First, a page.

This week saw the long-anticipated US presidential election and the surprise victory of Donald Trump.
Now that might be enough of a surprise for one week, but there was something else that I found very interesting. Until the first, very close results were published, the polls and global opinion were very much in favour of Clinton. Then, disbelief, Trump was victorious. The interesting part for me, however, was that the day after the surprising result, very valid reasons came up for why the majority of Americans voted for Trump. The threatened middle-class, to name one. Whether you agree with these or not, they did explain the thinking behind the vote.
I am no political analyst, but it makes me think: perhaps if everyone was not so caught up in the sentiment and human right sensitivities of it all, the thinking that resulted in Trump receiving a majority of the votes would have been clear before the election and the result would not have been such a surprise. (To be fair, there were some insights, but not enough to change the expectations.)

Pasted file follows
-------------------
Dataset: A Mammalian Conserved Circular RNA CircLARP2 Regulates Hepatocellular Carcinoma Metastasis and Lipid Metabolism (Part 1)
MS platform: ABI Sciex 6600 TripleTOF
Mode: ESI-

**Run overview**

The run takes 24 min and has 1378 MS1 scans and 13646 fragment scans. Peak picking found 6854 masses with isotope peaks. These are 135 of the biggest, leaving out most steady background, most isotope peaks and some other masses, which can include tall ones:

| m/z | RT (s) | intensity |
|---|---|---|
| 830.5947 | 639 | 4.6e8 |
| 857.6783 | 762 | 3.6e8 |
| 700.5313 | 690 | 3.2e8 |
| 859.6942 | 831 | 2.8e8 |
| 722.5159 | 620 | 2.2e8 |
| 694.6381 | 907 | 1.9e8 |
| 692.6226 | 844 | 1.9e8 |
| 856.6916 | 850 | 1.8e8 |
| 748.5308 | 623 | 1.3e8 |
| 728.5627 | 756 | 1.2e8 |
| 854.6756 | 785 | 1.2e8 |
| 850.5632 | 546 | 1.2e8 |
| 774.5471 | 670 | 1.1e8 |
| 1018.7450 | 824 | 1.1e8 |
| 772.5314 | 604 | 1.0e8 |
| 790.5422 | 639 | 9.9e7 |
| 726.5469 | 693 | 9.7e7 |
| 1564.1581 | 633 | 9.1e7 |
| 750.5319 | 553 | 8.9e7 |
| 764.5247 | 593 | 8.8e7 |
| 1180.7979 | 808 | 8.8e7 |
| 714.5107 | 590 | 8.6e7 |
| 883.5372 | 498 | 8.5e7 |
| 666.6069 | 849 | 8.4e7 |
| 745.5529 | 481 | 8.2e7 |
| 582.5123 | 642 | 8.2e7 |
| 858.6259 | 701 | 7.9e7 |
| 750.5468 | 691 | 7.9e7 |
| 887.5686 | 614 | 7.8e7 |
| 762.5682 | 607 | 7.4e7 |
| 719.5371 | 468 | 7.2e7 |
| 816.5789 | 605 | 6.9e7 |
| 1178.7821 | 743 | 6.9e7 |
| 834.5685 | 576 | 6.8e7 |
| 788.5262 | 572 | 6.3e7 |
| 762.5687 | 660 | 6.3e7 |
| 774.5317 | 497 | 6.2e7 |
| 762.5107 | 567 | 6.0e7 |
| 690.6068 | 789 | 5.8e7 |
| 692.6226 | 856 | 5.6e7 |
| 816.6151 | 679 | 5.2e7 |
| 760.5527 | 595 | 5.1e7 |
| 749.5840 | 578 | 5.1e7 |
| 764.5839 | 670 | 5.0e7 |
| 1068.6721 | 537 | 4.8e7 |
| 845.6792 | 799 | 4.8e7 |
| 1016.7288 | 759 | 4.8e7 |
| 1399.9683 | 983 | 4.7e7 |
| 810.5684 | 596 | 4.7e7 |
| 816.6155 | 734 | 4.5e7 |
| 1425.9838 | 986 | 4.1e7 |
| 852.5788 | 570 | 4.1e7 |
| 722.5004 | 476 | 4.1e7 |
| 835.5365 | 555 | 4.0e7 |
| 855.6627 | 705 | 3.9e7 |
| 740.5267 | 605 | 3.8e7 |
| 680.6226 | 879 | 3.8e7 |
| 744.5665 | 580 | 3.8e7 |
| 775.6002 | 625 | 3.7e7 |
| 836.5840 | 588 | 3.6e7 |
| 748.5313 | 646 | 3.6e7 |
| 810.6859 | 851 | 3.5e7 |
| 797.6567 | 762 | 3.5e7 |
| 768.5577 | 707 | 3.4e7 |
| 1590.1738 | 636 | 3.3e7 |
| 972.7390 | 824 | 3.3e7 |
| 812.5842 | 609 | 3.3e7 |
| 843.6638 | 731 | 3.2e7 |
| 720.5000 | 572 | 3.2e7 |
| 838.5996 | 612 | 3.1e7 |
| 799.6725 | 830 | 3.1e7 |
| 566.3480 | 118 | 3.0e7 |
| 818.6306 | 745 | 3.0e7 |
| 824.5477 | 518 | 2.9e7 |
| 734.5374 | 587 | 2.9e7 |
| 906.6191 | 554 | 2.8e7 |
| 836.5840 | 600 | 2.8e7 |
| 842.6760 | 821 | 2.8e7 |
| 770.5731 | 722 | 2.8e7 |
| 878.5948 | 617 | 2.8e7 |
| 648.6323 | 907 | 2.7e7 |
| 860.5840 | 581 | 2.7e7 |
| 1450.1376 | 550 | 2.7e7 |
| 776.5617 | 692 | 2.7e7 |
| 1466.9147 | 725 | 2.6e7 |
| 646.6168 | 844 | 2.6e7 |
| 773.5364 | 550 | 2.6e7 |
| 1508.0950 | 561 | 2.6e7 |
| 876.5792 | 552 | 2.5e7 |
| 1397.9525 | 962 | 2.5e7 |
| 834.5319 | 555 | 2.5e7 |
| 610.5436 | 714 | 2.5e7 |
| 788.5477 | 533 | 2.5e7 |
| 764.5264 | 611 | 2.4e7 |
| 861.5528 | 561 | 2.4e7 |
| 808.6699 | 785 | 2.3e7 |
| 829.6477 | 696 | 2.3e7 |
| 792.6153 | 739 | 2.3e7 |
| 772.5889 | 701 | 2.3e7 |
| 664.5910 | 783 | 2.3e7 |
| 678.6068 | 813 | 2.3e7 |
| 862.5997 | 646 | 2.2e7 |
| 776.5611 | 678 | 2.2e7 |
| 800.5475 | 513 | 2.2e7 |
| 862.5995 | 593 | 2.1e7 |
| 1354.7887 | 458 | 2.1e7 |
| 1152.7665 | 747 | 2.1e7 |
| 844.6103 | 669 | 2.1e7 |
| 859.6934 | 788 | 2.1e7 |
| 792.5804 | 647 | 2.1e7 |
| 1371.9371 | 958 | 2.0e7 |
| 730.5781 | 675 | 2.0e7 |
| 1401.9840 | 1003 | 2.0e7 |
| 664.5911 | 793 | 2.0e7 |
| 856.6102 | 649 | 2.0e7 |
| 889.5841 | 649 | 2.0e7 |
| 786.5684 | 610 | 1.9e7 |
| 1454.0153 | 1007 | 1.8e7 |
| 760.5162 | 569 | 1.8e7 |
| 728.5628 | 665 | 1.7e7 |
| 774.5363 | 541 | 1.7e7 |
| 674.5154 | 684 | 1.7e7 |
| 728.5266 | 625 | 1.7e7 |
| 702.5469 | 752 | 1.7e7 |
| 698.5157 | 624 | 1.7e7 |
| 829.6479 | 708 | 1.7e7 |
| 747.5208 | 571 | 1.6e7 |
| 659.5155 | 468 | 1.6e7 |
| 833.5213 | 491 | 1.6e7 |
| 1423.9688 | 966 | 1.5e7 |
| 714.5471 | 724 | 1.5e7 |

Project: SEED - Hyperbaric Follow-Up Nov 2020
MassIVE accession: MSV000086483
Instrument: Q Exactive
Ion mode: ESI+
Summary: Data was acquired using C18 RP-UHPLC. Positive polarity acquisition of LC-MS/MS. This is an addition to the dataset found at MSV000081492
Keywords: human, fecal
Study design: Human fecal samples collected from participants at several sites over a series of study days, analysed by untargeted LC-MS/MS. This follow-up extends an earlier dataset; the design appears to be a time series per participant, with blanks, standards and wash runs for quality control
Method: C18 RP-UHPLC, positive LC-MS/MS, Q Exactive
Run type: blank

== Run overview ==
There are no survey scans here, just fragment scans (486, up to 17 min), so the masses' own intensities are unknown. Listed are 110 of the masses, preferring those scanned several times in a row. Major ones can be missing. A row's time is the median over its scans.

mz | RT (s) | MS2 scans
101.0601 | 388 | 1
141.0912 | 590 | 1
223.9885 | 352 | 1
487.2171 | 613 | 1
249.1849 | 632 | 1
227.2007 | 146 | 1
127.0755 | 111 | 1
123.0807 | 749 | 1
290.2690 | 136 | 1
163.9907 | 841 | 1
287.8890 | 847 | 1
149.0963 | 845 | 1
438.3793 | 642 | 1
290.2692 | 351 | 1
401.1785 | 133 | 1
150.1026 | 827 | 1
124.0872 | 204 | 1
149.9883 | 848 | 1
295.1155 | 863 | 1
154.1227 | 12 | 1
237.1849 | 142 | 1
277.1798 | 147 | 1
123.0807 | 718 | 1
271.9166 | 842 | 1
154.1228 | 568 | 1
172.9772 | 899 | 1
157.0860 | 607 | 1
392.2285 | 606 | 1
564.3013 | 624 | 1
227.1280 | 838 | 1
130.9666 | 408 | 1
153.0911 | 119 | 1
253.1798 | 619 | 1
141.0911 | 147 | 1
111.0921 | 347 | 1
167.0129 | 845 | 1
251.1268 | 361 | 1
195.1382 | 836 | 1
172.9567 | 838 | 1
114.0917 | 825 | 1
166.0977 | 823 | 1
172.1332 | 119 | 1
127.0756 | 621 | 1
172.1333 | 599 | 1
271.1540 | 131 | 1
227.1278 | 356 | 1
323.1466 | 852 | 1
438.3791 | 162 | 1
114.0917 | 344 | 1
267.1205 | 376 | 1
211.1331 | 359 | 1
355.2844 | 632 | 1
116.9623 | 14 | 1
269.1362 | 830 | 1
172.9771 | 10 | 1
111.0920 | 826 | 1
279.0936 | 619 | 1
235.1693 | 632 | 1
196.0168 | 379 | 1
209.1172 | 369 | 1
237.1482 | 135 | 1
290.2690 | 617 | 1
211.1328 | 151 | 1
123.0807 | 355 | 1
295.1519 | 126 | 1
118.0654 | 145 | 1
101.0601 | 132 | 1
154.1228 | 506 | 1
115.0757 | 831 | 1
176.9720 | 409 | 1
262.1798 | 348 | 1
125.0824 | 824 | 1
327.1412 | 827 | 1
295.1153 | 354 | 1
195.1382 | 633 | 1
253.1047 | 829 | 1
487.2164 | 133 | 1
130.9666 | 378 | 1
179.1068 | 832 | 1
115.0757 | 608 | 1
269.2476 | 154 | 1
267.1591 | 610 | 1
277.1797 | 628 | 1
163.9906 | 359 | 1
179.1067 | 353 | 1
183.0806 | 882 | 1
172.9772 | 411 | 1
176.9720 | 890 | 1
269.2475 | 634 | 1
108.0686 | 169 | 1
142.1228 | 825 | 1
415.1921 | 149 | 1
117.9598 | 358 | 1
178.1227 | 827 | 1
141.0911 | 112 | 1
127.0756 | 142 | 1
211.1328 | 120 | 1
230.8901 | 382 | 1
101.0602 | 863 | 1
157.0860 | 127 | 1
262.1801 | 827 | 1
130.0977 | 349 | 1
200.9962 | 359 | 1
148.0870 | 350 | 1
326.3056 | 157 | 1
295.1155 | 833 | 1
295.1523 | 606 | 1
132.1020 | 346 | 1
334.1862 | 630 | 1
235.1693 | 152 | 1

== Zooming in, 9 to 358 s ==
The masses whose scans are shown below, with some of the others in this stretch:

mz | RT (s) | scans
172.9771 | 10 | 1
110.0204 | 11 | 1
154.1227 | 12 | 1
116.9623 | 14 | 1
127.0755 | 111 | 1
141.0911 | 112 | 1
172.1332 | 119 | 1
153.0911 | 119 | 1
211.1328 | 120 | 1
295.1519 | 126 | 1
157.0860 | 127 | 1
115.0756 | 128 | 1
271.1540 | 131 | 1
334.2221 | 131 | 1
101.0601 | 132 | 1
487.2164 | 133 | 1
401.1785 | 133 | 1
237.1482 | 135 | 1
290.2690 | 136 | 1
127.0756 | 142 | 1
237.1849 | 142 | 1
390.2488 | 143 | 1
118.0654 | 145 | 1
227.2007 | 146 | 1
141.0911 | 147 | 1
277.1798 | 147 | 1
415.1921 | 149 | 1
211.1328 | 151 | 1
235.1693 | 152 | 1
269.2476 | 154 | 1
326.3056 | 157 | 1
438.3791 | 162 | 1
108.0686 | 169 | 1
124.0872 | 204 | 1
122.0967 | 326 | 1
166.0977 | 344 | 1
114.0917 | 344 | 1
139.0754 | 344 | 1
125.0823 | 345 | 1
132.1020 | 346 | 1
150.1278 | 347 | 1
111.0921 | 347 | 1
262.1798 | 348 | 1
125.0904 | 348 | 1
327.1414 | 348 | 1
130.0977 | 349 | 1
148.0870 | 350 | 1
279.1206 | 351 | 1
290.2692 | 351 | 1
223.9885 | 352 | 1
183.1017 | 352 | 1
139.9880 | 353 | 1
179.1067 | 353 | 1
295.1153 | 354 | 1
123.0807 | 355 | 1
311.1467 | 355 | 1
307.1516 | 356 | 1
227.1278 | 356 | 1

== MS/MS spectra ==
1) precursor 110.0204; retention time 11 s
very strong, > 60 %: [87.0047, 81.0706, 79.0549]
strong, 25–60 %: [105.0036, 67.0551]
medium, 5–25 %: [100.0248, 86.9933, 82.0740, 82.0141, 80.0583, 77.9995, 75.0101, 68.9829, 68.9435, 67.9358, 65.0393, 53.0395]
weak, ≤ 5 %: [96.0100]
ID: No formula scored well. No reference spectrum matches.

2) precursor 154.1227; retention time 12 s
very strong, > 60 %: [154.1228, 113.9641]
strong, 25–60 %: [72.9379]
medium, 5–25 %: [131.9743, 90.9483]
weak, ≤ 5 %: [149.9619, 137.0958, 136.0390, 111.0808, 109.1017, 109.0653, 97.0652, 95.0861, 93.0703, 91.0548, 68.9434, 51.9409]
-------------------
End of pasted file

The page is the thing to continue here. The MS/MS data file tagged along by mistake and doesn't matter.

This is true for our industry as well. Wine is a lovely and celebratory product, but there is also a lot of sentiment around it. And it is easy to understand. Winemakers regard the wine as their art, they put their souls into it. The owner invests money and time in a product he/she believes in. And there are personal tastes and agendas when it comes to packaging, marketing and developing an experience around the product.
What I learned from the US election, is that it can be very easy to focus so much on the sentimental things – how good the wine taste to you, the fact that it comes from top terroir, the belief in what you do – that sometimes you can be oblivious to what is quite clear to see: the market, consumer behaviour and trends. Research is readily available and experts can help with interpretation and analysis. But if you are all caught up in how special your product is and how much you like it, you might find yourself surprised when suddenly, the product is not performing as well as it used to.
I am all for being passionate about what you do and to believe in and enjoy your own product, but when you want to be successful outside your personal cellar or factory or farm, you need some outside perspective and critical insight!